Highest Heaven:
Spanish and Portuguese Colonial Art
from the Collection of Roberta and Richard Huber

June 11 – September 4, 2016
Our Lady of Mount Carmel with Bishop Saints

 

Caption:

Gaspar Miguel del Berrío (Bolivian, 1706-1764)

Our Lady of Mount Carmel with Bishop Saints, ca. 1764

Oil on canvas, h. 38 1/2 in. (97.8 cm); w. 33 1/6 in. (83.9 cm)

Roberta and Richard Huber Collection
Photograph by Graydon Wood, Philadelphia Museum of Art

Cowden Gallery

Highest Heaven, opening at the San Antonio Museum of Art on June 11, explores the paintings, sculpture, furniture, ivories and silverworks of the Altiplano, or high plains, of South America in the 18th century. Through the work of both well-regarded masters and lesser-known artists, Highest Heaven highlights the role of art in the establishment of new city centers in the Spanish Empire, and the propagation of the Christian faith among indigenous peoples. Drawn exclusively from the distinguished collection of Roberta and Richard Huber, the exhibition highlights the distinct visual language created by the cultural and creative exchanges that occurred between Spain and Portugal and their South American colonies. The exhibition will remain on view through September 4, 2016, before traveling to the Crocker Art Museum in Sacramento, California in October, and to the Worcester Art Museum in Worcester, Massachusetts the following March.

The exhibition features more than 100 works, including religious paintings, carved and gilded wooden sculptures, intimate ivories, and silverwork, originally housed in ecclesiastical and private collections throughout the former colonial possessions of Spain and Portugal. The majority of these works were created for functional purposes, as articles of faith or symbols of civic order, and were displayed in a manner that enhanced religious understanding, brought social order, and spurred conversion among colonial populations. Highest Heaven examines these uses, focusing in particular on the translation of Christian imagery to the colonies and the ways in which these works and objects worked to establish an ordered society and were integrated into religious life. The exhibition includes approximately 20 recent acquisitions by the Hubers, many of which have never before been seen in a museum exhibition.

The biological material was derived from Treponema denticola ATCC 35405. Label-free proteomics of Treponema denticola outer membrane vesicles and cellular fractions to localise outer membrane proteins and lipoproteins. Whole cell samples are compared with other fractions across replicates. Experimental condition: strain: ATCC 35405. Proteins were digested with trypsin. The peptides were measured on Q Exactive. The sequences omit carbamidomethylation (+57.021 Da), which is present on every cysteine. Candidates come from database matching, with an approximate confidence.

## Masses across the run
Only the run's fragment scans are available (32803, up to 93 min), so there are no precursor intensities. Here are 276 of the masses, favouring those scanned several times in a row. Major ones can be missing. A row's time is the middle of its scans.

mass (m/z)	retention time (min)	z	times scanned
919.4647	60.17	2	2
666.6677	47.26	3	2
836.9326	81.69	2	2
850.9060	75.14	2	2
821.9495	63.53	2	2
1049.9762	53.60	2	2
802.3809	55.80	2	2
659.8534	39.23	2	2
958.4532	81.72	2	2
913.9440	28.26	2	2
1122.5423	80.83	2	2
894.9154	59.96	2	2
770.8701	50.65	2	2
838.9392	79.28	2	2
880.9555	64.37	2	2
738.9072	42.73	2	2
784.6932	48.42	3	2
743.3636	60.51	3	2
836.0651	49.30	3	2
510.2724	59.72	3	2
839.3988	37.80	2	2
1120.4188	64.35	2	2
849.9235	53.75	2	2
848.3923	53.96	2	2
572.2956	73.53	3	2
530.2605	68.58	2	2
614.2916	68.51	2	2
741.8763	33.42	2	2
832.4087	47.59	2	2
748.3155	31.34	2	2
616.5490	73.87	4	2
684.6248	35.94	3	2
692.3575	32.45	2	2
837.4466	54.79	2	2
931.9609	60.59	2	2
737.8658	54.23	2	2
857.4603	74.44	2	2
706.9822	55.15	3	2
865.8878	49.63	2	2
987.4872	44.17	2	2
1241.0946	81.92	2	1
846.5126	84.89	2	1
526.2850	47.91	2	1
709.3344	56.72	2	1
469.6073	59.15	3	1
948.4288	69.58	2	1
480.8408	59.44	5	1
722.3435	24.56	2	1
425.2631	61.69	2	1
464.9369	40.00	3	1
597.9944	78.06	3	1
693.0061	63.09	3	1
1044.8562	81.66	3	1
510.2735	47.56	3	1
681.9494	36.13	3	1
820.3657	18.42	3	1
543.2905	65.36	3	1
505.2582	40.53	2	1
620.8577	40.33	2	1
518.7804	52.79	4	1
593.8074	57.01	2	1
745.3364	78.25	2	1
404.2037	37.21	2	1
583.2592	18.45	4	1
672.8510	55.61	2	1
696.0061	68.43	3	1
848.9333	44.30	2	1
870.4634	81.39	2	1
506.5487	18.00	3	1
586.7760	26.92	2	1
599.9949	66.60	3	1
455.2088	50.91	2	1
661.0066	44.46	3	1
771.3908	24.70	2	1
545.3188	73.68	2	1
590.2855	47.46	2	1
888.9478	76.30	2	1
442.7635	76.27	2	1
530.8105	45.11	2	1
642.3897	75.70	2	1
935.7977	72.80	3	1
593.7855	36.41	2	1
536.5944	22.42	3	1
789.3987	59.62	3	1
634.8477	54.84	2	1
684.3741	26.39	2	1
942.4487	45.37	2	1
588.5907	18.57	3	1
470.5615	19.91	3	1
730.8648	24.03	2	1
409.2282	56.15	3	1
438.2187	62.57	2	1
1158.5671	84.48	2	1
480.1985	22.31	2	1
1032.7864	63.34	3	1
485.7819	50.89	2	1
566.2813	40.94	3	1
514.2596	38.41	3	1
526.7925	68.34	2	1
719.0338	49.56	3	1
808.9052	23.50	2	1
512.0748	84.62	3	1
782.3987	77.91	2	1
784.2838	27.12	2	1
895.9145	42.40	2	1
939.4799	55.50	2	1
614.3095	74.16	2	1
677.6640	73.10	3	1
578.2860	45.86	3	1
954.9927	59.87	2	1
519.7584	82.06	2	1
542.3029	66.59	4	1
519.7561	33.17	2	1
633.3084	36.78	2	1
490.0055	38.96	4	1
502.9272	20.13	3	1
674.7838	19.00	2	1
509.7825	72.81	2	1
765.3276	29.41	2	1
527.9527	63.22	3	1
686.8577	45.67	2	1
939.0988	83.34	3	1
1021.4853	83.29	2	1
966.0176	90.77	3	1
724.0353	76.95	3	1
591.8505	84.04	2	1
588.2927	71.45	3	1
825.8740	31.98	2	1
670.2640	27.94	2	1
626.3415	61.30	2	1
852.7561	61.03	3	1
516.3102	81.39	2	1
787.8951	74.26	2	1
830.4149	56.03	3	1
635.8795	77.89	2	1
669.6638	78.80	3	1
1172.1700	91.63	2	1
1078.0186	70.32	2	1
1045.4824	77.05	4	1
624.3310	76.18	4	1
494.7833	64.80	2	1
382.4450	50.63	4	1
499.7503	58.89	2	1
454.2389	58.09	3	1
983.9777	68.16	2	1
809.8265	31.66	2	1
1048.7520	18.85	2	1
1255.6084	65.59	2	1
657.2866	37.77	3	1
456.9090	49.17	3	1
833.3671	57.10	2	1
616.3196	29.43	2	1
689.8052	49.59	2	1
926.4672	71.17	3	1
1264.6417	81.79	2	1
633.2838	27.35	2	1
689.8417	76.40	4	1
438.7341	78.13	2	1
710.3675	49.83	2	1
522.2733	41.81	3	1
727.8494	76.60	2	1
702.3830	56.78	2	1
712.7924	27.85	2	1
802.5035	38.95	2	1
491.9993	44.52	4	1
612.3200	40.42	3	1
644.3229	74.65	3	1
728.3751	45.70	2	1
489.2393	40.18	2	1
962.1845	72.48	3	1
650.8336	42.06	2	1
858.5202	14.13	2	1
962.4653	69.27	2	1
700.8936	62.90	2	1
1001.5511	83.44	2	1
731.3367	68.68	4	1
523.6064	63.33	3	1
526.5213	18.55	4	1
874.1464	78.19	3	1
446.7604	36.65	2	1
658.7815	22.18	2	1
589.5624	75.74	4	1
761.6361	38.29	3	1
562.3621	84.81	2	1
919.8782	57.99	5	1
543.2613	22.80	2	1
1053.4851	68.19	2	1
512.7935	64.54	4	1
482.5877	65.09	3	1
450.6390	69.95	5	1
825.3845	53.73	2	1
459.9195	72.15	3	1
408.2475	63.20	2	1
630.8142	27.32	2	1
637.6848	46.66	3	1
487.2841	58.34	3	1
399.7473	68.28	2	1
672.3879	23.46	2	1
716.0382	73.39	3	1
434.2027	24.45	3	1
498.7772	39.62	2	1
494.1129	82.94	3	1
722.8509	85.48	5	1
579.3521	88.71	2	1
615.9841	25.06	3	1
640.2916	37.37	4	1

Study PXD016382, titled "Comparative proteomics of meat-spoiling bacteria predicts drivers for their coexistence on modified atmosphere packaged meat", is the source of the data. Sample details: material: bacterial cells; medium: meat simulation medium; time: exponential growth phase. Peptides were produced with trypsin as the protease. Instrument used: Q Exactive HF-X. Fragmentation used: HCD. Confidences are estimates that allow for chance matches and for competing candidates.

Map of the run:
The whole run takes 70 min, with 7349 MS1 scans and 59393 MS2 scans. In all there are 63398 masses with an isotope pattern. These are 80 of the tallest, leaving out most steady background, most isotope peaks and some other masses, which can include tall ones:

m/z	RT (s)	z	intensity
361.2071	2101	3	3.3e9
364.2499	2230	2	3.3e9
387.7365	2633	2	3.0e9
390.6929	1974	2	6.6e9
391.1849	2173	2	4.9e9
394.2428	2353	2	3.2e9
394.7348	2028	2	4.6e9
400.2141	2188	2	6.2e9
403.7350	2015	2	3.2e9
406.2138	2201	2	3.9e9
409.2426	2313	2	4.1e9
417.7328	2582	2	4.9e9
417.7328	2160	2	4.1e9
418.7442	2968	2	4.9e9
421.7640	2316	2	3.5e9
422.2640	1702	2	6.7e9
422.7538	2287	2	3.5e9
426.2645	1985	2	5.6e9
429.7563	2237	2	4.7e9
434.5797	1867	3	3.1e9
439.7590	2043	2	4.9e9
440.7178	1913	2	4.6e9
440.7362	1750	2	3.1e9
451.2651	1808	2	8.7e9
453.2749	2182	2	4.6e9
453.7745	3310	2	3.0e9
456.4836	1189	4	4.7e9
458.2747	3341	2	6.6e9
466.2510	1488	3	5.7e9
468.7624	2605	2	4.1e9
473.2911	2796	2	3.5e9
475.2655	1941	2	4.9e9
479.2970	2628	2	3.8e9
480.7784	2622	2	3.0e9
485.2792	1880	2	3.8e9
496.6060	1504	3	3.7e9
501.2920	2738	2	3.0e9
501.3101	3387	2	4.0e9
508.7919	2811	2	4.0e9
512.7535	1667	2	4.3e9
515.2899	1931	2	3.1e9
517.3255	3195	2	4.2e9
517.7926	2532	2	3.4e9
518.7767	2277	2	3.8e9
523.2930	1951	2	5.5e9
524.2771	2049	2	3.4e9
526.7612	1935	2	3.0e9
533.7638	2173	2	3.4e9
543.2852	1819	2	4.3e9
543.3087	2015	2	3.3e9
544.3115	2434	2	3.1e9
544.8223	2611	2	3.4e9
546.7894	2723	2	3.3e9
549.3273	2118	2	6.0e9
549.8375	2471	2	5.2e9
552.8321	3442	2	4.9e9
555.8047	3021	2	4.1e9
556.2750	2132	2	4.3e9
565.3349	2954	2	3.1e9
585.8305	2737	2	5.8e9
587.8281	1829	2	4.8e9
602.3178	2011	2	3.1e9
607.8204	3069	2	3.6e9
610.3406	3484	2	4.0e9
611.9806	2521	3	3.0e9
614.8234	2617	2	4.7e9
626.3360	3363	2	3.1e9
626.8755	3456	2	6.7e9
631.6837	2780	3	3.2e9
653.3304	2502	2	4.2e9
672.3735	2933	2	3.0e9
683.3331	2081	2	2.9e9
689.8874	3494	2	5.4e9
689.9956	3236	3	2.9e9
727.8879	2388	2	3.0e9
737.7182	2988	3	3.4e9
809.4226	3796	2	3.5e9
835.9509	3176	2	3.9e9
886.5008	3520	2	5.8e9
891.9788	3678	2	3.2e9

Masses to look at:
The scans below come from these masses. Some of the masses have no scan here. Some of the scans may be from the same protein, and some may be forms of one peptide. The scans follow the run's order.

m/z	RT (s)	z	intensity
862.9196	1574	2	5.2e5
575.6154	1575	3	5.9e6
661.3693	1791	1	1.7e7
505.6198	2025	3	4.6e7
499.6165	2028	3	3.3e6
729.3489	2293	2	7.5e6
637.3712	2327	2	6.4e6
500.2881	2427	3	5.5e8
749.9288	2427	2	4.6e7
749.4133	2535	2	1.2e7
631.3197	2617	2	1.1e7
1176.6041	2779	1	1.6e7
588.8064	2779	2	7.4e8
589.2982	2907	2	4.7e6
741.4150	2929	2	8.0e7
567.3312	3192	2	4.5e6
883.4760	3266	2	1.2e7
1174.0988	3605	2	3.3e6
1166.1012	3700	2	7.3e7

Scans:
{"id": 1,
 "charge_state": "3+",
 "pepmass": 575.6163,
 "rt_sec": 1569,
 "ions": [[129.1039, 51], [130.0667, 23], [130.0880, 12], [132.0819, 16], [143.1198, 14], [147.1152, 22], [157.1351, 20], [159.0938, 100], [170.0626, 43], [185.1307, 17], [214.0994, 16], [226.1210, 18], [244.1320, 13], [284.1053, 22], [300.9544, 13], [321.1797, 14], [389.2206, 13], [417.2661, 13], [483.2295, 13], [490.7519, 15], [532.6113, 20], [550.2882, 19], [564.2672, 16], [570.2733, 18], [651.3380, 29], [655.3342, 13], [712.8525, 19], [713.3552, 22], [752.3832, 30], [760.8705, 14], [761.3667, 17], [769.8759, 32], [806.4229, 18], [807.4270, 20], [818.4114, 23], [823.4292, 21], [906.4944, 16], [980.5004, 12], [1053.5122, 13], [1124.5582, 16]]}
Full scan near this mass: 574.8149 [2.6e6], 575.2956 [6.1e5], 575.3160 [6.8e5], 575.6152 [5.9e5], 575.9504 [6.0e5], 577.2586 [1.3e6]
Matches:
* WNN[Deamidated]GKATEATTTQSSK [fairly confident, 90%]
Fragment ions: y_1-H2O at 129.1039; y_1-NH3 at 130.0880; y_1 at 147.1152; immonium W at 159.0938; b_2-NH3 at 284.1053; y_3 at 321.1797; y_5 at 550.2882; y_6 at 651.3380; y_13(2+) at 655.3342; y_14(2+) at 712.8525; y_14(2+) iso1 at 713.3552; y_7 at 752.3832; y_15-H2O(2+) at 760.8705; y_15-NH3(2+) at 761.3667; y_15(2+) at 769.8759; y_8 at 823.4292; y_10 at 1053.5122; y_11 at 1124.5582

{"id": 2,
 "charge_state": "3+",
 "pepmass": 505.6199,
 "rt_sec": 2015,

"A central component of our mission is to examine and communicate the historic and cultural contexts of artworks, along with the objects themselves. Highest Heaven is an exciting opportunity to not only investigate the aesthetic beauty of this art, but also the significant role that it played in the cultural, religious, and social lives of these peoples," said Katherine Luber, The Kelso Director of San Antonio Museum of Art. "We are grateful to Roberta and Richard for their collecting vision and the chance to share this incredible collection with our audiences. San Antonio is a city rich in history and diversity, and we look forward to engaging our community with this work, which we think will have a particular meaning here."

The exhibition is co-curated by William Keyse Rudolph, Mellon Chief Curator and Marie and Hugh Halff Curator of American Art, and Marion J. Oettinger Jr, Curator of Latin American Art. Unlike many previous exhibitions of Colonial Art, which have arranged objects by media, Highest Heaven will be organized according to iconography. After an introductory section that explores a group of objects made for secular life, the exhibition considers the art works religiously, from the angels and archangels that foretold the coming of Jesus Christ, through imagery dealing with the life of Christ and spread of the gospel, to the importance of the Virgin Mary and the saints. Each section of the exhibition contains a mixture of works of art in all media, from paintings to sculpture to silverwork and ivories.

The Altiplano stretches from northern Argentina to the flatlands of Peru, and much of the exhibition focuses on works produced by workshops in the major cities of Cuzco and Lima in modern day Peru and Potosi in modern day Bolivia, where both European and native artists practiced. Paintings and sculpture served primarily to disseminate Christian images and faith to the New World, while works in ivory and silver underscored the wealth and prosperity of the growing Empire. Paintings also frequently depicted major colonial cities to both capture their urban fabric and educate those back home on the appearance and existence of the colonies.